La semana en audio: Getting Better; The Fake Paralympians; Horrible Histories Podcast

Getting Better Audible
The Fake Paralympians Servicio Mundial de la BBC | BBC Sounds
Horrible Histories Podcast BBC Sounds

Winston Churchill’s “detente” with his prostate is not what you’d expect popping up, as it were, in the opening minutes of an ambitious new Audible series. But there the newly deposed prime minister is, played by Wink Taylor, peeing with abandon next to his successor, Clement Attlee (Mike Wozniak), while giving advice on who to pick for his cabinet as Britain emerges from war. “I woke up with pneumonia once – the new is not always a blessing, as I fear the country may be about to discover!"

Getting Better is about the creation of the NHS, a story that was set in optimum conditions for drama: in the dispersing smoke of post-second world war Britain, and between men in possession of perfectly polished vowels and a no-good boyo from the valleys booming from the despatch box. Aneurin Bevan was Clement Attlee’s youngest postwar cabinet member at 47, known as much for his rebellious charisma as his socialist chops. Bevan is this 10-part podcast’s sturdy anchor.

Playing him is the standup comedian and TV panel game regular Rhod Gilbert, in his first serious acting role. For reasons relating to my inescapable Welshness, I was initially sceptical of the casting – a r-r-r-rolling accent plus fame shouldn’t be enough to bag the plum roles, I cursed from the Monmouthshire hills, one of the areas covered by Gwent’s appropriately named Aneurin Bevan University Health Board.

But I’ll put my hands up: Gilbert’s casting is inspired. If you know his comic style already, you’ll feel echoes of the bone-dry humour and warmth he exudes presenting the likes of Have I Got News for You. His delivery is also frequently delicious. “Win him over?" él dice, of Bevan’s party colleague and adversary Herbert Morrison. “I want to run him over.” Later episodes dip into Bevan’s past, which sidesteps the risk of him turning into a bombastic caricature. There’s a flashback to a childhood stammer in episode two, and hints about his wandering eye (listen out for Neve McIntosh, playing his wife, the Scottish MP Jennie Lee, and her nicely waspish tone).

But the series isn’t just about one man. A subplot focusing on an unexploded mortar bomb in Manchester and the arrival of Dr Eva Callaway (played by Bridgerton’s Kathryn Drysdale) underlines the pressures the poor faced when sudden accidents or illness befell them. De vez en cuando, this narrative feels like a heavy-handed parallel (Callaway’s lines from the wards often mirroring those Bevan is spouting in parliament), but at least it lays out the need for universal healthcare in stark, brutal terms. Better are the lines that subtly reference things happening today: politicians having “big ideas”; people rattling tins to collect money for nurses; the Labour government having arguments with itself. It reminds us, powerfully, that things can change.

I also had to keep reminding myself that this was an Audible production, not one by Auntie Beeb. In a year when Steve McQueen’s incredible films exploring social history and callous injustice are essential primetime viewing, Getting Better could be beefed up into a perfect Sunday evening TV drama.

In terms of its public service remit, the BBC’s new World Service series The Fake Paralympians makes a solid contribution to the cause. Launched last week in the run-up to the Paralympic Games, it tells the story of the Spanish basketball team that won gold in the intellectual disabilities category in Sydney 2000 – the first time that classification was included – before they were exposed as having fraudulent members in their ranks.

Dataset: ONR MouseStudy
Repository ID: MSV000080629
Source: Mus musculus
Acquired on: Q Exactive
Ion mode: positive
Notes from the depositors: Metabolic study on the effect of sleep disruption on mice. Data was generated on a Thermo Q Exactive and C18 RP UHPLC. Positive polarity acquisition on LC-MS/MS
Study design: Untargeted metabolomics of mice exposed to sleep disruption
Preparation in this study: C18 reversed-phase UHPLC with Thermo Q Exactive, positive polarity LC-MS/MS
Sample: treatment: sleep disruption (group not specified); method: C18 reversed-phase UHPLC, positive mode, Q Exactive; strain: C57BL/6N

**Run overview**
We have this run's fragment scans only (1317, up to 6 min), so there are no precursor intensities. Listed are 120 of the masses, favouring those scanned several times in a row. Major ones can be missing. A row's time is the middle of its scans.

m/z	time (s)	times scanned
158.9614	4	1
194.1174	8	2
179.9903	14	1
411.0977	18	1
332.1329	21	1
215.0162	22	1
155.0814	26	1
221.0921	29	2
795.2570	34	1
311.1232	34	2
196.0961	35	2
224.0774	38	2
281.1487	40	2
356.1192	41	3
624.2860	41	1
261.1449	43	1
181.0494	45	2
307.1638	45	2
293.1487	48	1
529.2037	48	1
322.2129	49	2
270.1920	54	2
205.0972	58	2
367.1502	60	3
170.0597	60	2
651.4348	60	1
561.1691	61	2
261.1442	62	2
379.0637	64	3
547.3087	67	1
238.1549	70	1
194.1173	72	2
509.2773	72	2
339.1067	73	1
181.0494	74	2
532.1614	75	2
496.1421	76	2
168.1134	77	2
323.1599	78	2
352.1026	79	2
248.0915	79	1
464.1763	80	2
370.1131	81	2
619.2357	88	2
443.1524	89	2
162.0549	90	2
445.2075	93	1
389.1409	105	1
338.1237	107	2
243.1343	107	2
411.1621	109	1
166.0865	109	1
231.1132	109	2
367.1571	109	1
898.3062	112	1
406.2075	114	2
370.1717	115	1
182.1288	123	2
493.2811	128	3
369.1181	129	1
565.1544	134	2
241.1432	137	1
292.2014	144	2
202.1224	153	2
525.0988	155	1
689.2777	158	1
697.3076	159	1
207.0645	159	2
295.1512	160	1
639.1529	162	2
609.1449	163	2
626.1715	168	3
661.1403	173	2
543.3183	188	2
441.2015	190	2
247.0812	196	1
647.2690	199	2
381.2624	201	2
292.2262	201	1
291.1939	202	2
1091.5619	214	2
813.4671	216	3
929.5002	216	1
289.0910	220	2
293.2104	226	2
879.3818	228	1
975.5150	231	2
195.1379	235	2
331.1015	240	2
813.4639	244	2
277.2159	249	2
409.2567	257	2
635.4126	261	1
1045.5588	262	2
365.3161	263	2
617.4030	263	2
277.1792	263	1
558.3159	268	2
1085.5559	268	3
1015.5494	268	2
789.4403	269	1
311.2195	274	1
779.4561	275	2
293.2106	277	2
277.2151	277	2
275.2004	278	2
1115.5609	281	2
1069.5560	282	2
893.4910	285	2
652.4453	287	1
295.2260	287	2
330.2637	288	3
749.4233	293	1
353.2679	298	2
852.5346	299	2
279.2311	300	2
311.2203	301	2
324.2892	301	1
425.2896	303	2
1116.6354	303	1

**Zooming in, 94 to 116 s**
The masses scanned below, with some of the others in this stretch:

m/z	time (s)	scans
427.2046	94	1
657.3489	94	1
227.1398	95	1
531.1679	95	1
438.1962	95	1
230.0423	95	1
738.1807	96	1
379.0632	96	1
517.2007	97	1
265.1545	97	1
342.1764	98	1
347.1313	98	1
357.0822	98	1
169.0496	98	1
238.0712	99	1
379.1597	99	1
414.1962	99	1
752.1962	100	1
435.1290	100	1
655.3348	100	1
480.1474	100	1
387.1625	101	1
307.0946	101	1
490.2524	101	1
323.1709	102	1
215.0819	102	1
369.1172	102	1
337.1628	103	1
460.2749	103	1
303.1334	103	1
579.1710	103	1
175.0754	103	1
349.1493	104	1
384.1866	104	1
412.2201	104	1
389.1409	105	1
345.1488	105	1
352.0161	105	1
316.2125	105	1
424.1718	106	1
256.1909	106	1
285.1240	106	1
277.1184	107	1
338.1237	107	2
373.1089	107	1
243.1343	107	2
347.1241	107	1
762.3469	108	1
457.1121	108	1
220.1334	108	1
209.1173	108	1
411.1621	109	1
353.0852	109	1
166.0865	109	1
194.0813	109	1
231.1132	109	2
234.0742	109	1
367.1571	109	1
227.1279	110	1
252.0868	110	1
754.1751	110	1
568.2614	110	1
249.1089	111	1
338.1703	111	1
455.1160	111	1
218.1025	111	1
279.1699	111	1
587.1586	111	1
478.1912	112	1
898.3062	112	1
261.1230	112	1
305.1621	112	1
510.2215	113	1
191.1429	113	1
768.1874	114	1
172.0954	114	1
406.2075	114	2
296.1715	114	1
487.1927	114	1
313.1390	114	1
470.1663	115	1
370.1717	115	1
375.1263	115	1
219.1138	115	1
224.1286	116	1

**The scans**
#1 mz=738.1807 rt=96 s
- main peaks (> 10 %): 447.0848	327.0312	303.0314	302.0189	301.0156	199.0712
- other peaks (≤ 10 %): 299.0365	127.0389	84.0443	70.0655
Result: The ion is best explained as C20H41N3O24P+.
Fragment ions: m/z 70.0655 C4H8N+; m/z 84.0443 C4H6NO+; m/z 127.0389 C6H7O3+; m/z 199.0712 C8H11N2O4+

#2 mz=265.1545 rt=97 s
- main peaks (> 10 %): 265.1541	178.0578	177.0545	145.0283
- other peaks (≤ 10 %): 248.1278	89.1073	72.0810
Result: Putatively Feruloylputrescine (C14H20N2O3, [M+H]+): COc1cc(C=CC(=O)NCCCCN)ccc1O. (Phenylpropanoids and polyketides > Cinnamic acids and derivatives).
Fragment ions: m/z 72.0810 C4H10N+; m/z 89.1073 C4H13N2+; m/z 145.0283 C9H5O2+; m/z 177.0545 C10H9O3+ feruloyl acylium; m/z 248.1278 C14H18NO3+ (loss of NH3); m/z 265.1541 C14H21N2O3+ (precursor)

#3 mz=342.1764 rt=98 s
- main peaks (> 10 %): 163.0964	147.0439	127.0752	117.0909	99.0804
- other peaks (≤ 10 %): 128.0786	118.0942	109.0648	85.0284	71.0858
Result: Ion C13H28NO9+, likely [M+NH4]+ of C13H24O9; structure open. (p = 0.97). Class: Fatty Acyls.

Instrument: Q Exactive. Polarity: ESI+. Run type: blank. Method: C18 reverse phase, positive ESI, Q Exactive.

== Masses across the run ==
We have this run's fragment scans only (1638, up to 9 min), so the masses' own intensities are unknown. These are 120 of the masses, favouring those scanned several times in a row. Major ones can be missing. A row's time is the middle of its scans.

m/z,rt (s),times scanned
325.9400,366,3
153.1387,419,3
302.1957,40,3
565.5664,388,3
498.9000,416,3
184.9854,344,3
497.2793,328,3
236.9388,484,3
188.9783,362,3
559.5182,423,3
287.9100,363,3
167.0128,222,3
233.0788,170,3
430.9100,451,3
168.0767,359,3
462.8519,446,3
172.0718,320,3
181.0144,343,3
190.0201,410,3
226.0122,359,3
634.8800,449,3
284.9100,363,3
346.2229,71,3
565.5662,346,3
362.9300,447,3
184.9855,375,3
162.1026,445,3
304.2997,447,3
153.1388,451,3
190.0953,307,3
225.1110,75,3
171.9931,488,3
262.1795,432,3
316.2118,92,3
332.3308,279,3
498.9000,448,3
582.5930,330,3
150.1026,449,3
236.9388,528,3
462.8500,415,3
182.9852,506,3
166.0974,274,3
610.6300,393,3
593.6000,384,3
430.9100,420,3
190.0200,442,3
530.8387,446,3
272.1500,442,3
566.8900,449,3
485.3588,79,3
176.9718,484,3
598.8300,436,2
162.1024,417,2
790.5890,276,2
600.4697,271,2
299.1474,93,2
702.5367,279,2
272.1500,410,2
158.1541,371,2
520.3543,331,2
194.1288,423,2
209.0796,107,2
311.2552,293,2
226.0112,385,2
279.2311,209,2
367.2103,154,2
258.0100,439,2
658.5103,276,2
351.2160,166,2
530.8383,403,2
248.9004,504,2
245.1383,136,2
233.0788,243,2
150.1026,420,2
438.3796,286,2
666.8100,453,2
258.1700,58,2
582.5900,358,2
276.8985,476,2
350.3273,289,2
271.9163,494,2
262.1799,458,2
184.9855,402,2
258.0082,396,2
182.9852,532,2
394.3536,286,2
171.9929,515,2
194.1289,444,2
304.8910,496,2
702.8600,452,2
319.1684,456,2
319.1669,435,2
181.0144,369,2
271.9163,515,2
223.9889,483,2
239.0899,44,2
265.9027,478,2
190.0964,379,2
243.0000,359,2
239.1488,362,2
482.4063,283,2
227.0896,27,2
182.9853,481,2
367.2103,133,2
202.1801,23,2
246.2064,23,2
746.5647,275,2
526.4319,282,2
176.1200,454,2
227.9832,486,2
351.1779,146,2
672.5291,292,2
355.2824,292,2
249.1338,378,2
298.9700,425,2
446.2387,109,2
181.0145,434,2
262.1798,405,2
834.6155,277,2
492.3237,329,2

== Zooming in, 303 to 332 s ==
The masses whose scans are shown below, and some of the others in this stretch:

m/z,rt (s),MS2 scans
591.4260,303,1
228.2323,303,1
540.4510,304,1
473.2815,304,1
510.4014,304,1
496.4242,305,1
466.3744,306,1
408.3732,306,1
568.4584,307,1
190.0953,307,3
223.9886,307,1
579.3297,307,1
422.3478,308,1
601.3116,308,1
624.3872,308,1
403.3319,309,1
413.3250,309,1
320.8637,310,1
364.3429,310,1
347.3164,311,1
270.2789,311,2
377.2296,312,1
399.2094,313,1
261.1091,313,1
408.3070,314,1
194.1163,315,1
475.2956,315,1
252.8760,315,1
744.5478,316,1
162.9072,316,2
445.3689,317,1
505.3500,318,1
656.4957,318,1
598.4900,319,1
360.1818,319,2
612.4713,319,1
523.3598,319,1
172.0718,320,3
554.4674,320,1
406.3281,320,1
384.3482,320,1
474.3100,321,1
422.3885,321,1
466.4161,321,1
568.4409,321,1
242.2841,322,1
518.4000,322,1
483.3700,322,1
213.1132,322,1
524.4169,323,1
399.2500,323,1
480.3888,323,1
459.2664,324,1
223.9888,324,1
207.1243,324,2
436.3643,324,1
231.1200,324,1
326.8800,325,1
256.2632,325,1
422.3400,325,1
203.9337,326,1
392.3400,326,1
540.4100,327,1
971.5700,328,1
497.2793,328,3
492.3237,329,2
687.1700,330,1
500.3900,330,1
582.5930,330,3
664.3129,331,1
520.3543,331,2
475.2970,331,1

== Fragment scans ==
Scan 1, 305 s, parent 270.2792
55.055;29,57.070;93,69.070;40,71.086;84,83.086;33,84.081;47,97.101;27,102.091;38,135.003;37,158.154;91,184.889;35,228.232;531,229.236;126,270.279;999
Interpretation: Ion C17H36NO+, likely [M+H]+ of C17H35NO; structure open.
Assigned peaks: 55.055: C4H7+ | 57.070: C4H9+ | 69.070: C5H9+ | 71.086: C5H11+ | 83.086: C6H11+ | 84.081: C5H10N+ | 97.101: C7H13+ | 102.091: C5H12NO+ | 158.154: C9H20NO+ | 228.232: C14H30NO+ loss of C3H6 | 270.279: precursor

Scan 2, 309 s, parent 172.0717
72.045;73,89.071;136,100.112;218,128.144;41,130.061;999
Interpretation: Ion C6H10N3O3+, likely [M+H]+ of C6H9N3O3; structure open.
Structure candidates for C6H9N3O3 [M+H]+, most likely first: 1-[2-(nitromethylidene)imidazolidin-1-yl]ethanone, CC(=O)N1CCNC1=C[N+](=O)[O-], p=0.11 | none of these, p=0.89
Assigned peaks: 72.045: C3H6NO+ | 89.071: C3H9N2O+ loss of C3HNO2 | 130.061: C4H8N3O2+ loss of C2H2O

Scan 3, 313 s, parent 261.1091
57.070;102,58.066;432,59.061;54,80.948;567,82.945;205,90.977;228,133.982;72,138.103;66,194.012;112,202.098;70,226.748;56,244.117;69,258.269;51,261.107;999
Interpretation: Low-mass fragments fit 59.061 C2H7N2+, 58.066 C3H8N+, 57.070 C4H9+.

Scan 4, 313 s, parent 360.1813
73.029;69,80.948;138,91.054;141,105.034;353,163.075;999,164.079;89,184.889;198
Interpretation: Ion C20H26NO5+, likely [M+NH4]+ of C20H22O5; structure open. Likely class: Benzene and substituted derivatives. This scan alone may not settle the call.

Presented by Paralympic swimmer Dan Pepper, it’s a slow-burning, quietly raging documentary. Pepper was 11 en 2000, a young boy in Stockport finding strength, joy and escapism in the pool, a world away from the bullies mocking him for his learning disabilities, with a trainer who thought he could compete in Athens in 2004. Ray Torres, whom Pepper interviews, had felt similarly about sport as a child, the basketball becoming a friend that didn’t hit him or call him names. “That type of stuff doesn’t go away,” Torres says of the abuse he suffered.

En 2000, Torres was the Spanish captain, trying to shrug away suspicions about members of his team who kept themselves away from him. When the scandal emerges – after some faces are recognised in a photograph of the medallists in the Spanish press – his devastation is palpable. The impacts are wide too, the intellectual disabilities category being withdrawn for the next two Games by the International Paralympic Committee, penalising the career chances of genuine athletes as well as hopeful young people such as Pepper. He talks movingly about those lost years not coming back, and the production is sensitively handled, experts, sportspeople and family members weaving the story together unhurriedly, without sensationalism.

On a final public service tip, the BBC has also snuck out a podcast spin-off of the Horrible Histories TV series in the last weeks of the school holidays. We’re saved! By “we”, I’m referring to the parents of young children, por supuesto, not the kids themselves (I was once at a party where all the adults were in the living room watching Charles Dickens singing his life story over a pastiche of the Smiths as the kids played Lego elsewhere). Existen 10 16-minute shows here, including one where Henry VIII interviews Anne of Cleves, who teases him about his lack of physical prowess. “Fake news!” he booms, before ordering porpoise for lunch.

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